Low protein diets downregulate hepatic enzymes

M. Hilliar, S.K. Kheravii, H. Ninh, S. Wu, R. Swick (School of Environmental and Rural Sciences, University of New England, Armidale, Australia) - C.K. Girish (Nutrition and Care, Animal Nutrition, Evonik (SEA) Pte. Ltd, Singapore)


Low protein diets have clear benefits for the poultry industry with regards to health, welfare and production.

Dean et al., (2006) found that supplementing low protein diets with glycine (Gly) and essential amino acids (AAs) can maintain performance similar to that seen on a standard protein (SP) diet. Further research into low protein diet concept proposes that supplementation of Gly precursors such as threonine (Thr) and serine (Ser) can overcome Gly deficiency in low protein diets. Enzymes enabling these conversions include threonine dehydrogenase (TDH) and glycine C-acetyltransferase (GLYA) which convert Thr to Gly, and serine hydroxymethyltransferase (SHMT) which is responsible for the interconversion of Ser and Gly. The aim of this study was therefore to investigate the regulation of these enzymes under different concentrations of Gly, Ser and Thr in LP diets.

Eight dietary treatments were investigated that included a SP diet (227 g/kg crude protein (CP) and seven low protein diets (196 g/kg CP) with Gly, Ser or Thr supplemented at two levels (156 and 180 g/kg Gly equivalence). Day-old off-sex male Ross 308 chicks (n=528) were fed a common starter diet ad libitum containing wheat, sorghum, soybean meal and meat and bone meal from d 0 to 7 and grower treatments until d 21. On d 7, chicks of were allocated into 48 pens of equal weight, resulting in six replicate pens per treatment of 11 chicks.

Essential AAs were supplemented when considered limiting using AMINOChick2.0 software. Due to their involvement in Gly synthesis and degradation, the expression of mRNA for genes encoding hepatic enzymes; TDH, GLYA, SHMT, glycine decarboxylase (GDC) and xanthine dehydrogenase (XDH) was determined in liver tissues on d 21 by real-time quantitative PCR. The geNorm module in qBase+ software was employed to determine the two most stable genes; glyceraldehyde 3-phosphate dehydrogenase and tyrosine 3-monooxygenase, (Hellemans et al., 2007) to normalise the hepatic target genes. The output data were subjected to one-way ANOVA with LSD test at the level of P < 0.05 using SPSS statistics version 22.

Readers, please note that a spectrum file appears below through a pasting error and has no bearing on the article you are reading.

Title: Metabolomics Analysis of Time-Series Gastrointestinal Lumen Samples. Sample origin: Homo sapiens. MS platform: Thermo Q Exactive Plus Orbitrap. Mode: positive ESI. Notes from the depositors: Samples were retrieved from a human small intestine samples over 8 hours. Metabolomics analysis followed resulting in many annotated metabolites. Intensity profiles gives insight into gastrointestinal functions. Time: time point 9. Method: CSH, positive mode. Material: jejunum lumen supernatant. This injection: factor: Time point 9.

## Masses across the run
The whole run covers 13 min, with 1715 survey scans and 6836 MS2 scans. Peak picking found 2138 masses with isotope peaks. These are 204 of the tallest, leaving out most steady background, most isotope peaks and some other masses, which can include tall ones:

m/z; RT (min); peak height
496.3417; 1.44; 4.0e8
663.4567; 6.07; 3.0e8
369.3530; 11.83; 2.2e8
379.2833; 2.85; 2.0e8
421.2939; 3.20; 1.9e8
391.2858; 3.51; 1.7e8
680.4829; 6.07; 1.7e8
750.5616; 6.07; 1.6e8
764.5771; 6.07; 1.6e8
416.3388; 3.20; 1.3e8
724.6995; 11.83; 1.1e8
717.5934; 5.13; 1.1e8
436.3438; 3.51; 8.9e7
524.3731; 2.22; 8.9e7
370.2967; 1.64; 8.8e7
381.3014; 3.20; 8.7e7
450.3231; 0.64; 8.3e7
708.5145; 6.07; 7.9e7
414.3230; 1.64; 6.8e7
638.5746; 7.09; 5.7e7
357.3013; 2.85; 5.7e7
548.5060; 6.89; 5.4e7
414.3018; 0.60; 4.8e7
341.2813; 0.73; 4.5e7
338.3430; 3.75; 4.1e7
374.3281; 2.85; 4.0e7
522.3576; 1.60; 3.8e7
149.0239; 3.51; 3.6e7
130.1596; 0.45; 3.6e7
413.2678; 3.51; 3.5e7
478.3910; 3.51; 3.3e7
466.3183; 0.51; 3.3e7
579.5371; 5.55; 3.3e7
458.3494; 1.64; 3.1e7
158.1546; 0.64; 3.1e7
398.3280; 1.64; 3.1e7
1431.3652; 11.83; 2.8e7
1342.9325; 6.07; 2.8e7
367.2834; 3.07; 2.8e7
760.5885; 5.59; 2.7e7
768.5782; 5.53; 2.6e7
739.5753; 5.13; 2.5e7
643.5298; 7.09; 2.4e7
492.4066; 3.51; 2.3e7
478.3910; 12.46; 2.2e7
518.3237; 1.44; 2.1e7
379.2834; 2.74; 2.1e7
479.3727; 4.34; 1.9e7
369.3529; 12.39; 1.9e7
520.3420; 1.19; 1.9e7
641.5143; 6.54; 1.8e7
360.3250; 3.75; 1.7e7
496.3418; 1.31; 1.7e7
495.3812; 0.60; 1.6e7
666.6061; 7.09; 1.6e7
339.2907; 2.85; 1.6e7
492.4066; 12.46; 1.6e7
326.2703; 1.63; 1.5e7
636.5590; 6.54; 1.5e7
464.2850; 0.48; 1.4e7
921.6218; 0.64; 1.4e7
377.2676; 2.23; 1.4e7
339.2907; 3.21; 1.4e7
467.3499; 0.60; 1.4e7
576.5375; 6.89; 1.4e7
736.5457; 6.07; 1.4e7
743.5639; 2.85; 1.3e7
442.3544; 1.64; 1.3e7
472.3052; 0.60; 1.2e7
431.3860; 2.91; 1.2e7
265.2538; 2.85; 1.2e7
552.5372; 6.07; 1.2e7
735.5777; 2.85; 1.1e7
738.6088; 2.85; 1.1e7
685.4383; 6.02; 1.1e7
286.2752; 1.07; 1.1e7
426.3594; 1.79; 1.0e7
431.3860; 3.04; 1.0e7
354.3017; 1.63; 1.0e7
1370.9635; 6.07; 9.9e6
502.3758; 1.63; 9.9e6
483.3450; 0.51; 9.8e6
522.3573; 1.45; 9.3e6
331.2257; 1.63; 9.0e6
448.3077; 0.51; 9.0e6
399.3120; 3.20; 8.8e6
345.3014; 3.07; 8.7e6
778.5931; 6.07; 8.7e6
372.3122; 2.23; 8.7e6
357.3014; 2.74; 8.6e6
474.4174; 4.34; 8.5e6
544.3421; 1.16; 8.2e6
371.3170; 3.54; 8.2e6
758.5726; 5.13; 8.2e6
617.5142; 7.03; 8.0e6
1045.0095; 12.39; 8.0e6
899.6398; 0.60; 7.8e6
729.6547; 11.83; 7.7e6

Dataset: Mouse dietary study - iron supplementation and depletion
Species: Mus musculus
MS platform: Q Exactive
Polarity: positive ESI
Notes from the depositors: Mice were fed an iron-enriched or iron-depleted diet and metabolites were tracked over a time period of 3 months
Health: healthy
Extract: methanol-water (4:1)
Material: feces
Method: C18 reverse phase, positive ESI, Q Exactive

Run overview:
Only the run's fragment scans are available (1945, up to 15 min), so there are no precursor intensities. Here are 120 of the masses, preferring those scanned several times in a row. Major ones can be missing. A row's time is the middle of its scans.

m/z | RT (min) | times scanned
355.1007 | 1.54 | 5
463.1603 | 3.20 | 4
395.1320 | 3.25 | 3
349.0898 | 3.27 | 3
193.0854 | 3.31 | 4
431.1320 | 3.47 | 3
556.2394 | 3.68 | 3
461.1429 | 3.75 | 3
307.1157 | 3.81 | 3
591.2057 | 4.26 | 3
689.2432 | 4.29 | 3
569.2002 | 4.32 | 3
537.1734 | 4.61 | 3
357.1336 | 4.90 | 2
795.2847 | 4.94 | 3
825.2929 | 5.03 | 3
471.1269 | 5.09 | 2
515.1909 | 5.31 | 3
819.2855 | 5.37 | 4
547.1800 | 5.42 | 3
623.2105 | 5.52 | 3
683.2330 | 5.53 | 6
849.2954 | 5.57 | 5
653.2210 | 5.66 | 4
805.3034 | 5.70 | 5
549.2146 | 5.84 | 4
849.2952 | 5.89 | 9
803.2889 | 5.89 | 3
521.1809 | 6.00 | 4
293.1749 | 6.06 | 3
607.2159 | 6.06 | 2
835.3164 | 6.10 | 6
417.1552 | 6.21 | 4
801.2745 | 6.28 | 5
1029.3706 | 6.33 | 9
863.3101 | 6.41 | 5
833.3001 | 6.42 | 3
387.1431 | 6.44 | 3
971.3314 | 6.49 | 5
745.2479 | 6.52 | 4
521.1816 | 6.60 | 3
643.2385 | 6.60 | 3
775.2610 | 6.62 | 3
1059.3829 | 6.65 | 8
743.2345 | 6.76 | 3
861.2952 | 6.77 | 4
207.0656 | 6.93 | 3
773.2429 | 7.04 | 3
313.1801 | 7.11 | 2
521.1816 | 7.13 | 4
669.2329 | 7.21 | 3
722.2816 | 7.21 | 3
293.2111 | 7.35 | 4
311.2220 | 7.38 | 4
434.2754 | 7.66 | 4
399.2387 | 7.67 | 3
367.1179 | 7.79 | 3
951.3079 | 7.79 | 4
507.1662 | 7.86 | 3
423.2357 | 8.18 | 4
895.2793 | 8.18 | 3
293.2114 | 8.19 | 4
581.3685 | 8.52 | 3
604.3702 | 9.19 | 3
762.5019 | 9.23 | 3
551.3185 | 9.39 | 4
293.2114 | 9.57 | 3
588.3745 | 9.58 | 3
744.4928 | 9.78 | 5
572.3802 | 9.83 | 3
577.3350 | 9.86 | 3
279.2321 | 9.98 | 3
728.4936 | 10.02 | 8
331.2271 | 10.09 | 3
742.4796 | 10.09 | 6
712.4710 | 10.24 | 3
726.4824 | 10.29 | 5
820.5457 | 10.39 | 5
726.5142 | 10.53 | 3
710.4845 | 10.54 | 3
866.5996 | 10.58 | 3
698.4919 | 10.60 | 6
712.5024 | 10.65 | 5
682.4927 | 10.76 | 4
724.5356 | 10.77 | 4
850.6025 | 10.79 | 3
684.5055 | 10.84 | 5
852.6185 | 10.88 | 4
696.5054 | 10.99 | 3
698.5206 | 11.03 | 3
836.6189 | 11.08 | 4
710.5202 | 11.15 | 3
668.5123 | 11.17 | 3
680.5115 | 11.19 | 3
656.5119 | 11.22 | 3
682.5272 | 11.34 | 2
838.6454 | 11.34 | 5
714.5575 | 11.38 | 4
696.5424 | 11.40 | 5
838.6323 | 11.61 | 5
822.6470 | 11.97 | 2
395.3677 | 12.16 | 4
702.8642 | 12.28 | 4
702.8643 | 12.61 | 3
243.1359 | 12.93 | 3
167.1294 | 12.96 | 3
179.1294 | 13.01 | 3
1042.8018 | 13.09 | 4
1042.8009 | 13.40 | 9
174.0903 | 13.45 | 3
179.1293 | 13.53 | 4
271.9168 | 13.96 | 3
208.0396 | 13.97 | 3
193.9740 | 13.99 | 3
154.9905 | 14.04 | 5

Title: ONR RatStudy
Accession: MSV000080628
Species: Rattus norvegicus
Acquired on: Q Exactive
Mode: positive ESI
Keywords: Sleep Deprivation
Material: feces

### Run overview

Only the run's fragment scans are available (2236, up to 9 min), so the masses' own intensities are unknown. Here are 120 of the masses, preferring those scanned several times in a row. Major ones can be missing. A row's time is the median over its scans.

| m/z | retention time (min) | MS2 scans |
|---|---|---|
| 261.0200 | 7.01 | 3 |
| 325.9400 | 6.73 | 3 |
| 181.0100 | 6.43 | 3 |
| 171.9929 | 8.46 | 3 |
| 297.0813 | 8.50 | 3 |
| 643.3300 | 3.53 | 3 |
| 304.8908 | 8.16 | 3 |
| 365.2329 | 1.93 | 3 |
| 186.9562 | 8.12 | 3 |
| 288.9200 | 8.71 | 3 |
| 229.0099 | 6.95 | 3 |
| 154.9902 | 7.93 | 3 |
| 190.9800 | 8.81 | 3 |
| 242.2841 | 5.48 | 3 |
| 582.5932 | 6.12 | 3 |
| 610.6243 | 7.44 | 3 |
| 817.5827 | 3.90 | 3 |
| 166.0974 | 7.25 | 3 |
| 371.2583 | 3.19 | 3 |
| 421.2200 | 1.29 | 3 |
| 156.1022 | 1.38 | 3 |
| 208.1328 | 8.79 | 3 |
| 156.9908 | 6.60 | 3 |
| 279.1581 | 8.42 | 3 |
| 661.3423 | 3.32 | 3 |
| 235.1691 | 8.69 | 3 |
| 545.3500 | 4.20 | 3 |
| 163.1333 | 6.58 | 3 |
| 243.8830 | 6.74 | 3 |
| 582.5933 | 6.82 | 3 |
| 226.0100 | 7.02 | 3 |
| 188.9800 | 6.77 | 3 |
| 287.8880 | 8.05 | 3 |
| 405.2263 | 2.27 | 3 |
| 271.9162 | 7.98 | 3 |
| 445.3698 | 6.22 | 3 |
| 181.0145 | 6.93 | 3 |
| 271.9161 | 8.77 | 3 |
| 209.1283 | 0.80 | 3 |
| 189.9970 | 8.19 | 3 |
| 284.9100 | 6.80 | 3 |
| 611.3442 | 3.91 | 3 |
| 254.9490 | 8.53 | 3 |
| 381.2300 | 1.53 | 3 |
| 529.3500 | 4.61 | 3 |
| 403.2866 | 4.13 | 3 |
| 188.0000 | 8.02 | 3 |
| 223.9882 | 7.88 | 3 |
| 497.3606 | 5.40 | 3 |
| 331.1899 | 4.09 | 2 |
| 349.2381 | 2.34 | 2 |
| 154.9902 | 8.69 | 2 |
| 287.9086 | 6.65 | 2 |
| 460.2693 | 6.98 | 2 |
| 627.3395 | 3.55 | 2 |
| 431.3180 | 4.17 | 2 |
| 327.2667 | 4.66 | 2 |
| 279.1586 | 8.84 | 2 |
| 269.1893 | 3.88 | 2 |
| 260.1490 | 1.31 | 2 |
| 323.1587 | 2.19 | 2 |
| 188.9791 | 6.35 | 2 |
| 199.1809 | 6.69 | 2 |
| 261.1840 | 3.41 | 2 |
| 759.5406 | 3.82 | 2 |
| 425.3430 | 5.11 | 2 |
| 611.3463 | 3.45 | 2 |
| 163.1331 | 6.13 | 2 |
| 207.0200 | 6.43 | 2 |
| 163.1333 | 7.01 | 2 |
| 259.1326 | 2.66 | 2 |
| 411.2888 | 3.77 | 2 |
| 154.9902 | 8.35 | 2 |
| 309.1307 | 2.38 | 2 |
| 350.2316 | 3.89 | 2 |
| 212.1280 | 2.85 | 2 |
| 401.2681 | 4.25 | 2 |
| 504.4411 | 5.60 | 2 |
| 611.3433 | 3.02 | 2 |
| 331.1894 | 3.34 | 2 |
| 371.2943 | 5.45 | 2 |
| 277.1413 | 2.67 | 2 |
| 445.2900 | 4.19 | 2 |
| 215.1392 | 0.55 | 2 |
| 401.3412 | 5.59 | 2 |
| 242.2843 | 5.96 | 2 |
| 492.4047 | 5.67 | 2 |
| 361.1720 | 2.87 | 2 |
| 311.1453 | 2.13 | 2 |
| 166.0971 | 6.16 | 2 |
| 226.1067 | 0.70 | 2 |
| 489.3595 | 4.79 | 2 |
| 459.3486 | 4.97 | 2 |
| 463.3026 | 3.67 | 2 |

Reducing CP by 30 g/kg downregulated mRNA expression of TDH, GLYA, and XDH in the liver (P<0.05). GDC mRNA showed a tendency (P=0.054) for downregulation by low protein treatments, however, no difference was seen between the low protein treatment with 180 g/kg Gly and the SP treatment, indicating that the dietary Gly level was adequate at this age. No differential expression of SHMT was seen between treatments. The increase in dietary Thr did not affect the expression of TDH or GLYA. Higher dietary Thr (17.5 g/kg) upregulated the expression of XDH (P=0.032), suggesting an increase in nitrogen excretion. Reducing CP by 30 g/kg reduced the expression of enzymes involved in Thr metabolism, regardless of dietary Thr level. Expression of SHMT was not affected by dietary CP but was downregulated with Ser supplementation. Due to a reduction of hepatic enzyme expression in LP diets, in vivo reactions theoretically cannot meet Gly requirements when supplementing with the precursor’s Ser and Thr.

Acknowledgements: Authors would like to thank Evonik (SEA) Pte. Ltd and AgriFutures for their financial and academic support throughout this study.

Dean D, Bidner T & Southern L (2006) Poult. Sci. 86: 288-296.
Hellemans J, Mortier G, De Paepe A, Speleman F & Vandesompele J (2007) Genome Biol. 8: R19.

From the Australian Poultry Science Symposium 2019